Parable Vs Sermon Vs Psalm Comparison

The folllowing sample essay on Parable Vs Sermon discusses it in detail, offering basic facts and pros and cons associated with it. To read the essay’s introduction, body and conclusion, scroll down.

Europe centered on Christianity and the Bible for centuries, and the holy book shaped the lives in all living during those times. Although the Bible nearly governed the people of Europe, most of them were never able to have access to it. The Bible was originally only available in Latin, the language of the Church, but during the Reformation of the 1500’s, the Bible was translated into the vernacular languages for the common people to read.

The King James Bible was the official English translation, and it was created by the consent of King James himself.

Throughout the generations, the King James Bible has become an important part of life for English-speakers, often lending hundreds of phrases to the English language. The passages in the Bible all convey themes of faith, and three examples of such passages are the psalms, sermons, and parables.

Although they all appear within the Bible, there are significant differences between all three of these genres, including a distinct form for each, a unique use of literary techniques, and different ways of communicating deep messages about life.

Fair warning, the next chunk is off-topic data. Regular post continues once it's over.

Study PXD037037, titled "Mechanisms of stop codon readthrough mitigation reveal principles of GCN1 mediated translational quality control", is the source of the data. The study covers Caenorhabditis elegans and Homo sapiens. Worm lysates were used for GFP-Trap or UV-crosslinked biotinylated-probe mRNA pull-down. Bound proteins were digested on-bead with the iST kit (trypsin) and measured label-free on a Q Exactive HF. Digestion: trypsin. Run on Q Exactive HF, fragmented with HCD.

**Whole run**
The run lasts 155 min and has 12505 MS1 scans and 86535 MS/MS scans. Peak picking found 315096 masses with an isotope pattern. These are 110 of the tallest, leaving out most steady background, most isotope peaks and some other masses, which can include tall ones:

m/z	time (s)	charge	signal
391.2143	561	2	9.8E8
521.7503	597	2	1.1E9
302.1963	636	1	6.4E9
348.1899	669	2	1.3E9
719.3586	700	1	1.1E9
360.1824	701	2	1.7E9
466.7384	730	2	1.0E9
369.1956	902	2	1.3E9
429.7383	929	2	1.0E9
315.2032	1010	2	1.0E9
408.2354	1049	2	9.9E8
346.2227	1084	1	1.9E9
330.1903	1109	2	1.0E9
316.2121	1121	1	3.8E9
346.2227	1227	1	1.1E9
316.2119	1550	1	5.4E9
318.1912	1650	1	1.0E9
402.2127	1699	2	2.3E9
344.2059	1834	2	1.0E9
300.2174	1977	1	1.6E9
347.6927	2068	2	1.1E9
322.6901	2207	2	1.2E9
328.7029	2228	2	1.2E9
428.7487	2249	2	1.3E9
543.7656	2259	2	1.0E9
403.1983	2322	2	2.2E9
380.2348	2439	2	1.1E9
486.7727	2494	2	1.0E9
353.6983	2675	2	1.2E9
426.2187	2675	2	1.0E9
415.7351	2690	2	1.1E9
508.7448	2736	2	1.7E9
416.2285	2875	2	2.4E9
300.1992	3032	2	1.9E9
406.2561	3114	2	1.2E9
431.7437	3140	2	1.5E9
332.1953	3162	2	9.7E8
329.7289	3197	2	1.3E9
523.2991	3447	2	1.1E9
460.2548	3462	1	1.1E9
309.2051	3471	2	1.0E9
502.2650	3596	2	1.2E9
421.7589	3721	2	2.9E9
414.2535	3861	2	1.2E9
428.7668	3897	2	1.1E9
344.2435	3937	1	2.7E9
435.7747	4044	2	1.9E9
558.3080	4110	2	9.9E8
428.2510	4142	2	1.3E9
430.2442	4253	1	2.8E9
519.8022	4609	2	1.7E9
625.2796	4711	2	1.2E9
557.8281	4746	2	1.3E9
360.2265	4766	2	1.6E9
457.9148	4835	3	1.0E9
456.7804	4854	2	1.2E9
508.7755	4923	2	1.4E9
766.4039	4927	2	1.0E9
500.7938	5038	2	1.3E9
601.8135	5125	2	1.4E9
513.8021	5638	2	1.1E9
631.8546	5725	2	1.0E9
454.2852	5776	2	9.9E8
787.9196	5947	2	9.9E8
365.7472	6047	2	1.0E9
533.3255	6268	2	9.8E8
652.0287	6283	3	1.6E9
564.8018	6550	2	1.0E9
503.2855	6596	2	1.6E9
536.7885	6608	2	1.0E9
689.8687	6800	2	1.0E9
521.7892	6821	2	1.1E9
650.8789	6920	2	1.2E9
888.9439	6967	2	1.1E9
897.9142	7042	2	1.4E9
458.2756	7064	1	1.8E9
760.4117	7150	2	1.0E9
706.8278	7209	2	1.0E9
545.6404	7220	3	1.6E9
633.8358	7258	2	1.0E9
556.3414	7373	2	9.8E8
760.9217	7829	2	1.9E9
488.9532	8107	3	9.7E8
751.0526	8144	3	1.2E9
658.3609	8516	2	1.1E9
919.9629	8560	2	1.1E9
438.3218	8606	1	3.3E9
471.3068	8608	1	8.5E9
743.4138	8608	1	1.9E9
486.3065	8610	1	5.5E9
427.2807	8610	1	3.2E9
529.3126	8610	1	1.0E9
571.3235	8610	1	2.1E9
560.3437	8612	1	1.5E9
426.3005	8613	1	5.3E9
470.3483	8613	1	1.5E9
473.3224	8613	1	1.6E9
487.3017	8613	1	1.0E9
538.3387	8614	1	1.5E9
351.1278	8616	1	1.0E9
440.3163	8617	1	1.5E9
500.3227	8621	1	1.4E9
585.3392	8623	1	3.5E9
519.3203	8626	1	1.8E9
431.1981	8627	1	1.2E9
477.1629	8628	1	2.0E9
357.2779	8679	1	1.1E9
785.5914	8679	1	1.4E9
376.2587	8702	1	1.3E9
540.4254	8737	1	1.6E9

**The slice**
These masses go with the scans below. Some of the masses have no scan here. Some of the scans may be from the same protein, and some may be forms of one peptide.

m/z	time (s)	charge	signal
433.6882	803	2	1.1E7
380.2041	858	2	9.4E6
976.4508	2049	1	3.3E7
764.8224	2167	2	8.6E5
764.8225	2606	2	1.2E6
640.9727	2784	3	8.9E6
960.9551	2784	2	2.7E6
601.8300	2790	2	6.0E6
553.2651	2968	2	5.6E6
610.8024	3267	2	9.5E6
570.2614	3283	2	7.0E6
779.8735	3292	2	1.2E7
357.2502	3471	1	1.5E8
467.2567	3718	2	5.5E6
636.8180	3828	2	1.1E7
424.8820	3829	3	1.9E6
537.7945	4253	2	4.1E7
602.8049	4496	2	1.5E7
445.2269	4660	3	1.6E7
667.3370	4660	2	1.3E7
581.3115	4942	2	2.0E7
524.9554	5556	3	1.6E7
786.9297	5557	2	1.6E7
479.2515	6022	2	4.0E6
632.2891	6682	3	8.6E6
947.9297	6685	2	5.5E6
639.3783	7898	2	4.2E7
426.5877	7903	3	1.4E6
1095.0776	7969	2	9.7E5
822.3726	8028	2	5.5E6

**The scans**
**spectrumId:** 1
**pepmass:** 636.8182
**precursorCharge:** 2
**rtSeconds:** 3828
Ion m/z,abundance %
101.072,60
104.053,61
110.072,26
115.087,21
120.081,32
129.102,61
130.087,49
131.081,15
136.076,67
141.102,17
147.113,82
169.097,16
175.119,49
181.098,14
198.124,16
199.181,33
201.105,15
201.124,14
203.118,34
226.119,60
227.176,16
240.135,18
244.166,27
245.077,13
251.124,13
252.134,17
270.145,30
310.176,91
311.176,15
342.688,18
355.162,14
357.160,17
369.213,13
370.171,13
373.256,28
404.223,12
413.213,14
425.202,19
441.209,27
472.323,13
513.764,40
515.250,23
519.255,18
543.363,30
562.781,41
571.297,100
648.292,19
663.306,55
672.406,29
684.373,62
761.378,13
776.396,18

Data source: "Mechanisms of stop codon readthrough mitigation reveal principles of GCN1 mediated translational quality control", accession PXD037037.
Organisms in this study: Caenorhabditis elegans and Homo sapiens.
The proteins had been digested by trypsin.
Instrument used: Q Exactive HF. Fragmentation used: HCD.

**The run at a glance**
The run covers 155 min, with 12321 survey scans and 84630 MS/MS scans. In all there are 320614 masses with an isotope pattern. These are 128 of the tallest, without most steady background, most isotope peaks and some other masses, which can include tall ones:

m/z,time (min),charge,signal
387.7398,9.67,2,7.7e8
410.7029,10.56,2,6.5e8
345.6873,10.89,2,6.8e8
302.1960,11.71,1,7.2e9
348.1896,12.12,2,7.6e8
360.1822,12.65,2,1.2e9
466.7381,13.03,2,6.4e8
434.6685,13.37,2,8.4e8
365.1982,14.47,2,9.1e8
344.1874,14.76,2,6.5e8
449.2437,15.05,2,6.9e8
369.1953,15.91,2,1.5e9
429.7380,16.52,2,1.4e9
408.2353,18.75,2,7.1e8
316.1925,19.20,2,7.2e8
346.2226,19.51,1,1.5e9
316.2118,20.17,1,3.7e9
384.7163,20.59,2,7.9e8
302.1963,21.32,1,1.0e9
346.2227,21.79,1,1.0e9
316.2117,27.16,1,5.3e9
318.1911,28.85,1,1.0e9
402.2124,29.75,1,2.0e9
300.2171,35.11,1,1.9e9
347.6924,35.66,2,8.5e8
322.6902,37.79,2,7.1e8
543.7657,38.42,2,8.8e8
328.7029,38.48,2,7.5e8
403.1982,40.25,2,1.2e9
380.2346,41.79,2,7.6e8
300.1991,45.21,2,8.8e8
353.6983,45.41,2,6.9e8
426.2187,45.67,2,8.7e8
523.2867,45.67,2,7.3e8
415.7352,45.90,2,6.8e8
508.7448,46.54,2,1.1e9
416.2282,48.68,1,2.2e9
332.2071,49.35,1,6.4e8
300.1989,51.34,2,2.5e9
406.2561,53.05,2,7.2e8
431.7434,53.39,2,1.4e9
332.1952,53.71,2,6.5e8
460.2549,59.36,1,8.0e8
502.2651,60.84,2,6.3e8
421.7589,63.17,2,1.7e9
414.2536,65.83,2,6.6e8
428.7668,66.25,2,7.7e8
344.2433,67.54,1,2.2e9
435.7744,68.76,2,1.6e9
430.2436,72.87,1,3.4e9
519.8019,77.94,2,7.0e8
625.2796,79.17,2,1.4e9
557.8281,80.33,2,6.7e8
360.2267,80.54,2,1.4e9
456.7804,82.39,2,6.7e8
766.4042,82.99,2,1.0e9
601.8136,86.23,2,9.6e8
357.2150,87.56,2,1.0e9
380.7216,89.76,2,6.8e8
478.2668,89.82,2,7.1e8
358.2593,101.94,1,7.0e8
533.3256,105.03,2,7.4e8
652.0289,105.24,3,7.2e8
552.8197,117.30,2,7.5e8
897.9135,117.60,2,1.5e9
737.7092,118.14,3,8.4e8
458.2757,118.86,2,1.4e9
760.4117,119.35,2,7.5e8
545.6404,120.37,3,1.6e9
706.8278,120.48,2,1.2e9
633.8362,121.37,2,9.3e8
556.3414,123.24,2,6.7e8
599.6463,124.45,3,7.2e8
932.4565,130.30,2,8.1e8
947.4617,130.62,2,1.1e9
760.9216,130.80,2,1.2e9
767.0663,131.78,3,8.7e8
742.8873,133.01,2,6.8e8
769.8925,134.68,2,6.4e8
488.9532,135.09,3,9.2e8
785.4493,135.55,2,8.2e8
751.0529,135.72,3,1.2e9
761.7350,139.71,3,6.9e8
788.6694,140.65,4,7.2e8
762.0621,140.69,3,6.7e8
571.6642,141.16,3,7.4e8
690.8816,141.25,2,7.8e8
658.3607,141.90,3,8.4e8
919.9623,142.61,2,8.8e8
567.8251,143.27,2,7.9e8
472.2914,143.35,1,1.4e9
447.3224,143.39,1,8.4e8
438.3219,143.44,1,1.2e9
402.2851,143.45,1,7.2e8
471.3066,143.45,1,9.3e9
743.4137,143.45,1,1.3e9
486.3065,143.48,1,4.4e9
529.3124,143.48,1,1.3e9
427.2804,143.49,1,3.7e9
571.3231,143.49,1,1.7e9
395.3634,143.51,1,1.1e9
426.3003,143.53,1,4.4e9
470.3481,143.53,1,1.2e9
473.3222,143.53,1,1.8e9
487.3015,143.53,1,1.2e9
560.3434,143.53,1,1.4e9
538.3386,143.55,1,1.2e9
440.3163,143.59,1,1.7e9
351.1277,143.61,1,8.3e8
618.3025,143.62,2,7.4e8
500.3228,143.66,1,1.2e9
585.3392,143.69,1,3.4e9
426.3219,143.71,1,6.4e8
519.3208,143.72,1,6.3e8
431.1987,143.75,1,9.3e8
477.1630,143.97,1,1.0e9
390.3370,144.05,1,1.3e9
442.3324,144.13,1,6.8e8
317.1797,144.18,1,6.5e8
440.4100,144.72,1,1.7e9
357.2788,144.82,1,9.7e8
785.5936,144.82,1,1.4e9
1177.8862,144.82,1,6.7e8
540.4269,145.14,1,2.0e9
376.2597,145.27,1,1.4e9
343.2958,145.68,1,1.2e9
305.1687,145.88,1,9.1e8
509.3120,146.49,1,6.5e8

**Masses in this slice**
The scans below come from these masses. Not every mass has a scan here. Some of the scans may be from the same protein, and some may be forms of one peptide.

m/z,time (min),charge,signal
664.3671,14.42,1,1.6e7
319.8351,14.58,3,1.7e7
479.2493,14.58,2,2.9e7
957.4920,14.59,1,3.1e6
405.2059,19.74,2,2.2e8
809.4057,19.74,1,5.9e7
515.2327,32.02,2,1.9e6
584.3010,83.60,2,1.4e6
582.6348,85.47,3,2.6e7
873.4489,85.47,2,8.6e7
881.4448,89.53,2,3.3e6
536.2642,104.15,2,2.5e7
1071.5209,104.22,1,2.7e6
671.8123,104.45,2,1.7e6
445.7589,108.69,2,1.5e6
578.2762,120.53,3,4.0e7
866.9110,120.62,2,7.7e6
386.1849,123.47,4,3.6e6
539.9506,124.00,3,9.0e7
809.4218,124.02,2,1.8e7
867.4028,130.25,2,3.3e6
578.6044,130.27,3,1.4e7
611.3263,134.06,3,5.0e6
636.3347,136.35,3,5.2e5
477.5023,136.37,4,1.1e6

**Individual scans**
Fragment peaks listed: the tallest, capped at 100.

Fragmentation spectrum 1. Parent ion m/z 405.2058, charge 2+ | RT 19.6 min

While sermons and parables are both spoken passages that praise God, psalms are poetic religious songs that are sung to praise God. To keep the audience interested, psalms sometimes feature vivid metaphors, or comparison of unlike things.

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For example, in Psalm 23, phrase 4, a metaphor is used to strengthen the image of the psalm: “Yea, though I walk through the valley of the shadow of death, I will fear no evil. (p. 277)” The speaker is not actually walking through a valley of death; it symbolizes the person going through hard and evil times, but he or she is not afraid because God is with him or her.

Using inference, the reader can denote the meaning of the metaphor “I will dwell in the house of the Lord forever” as a way of saying that he will go to heaven. Another example of word usage that creates an image is in the opening phrase: “The Lord is my shepherd; He maketh me to lie down in green pastures. (p. 277)” This creates a sense of peace and comfort to the listener, which is what the psalm is known for. A more serious example of a passage from the Bible is the sermon, which are speeches that offer religious or moral instruction.

The Sermon on the Mount, a speech given by Jesus in Galilee, contains the basic principles of Christianity. Since sermons are rather serious and harder to understand, they usually contain analogies, or explanations comparing unfamiliar relationships to familiar ones to help people understand them. For example, in the 28th phrase in The Sermon on the Mount, the narrator takes the concept of clothing and not to concentrate on apparel, and compares it to the lilies in the of the field, which do not wear clothes but flourish anyway.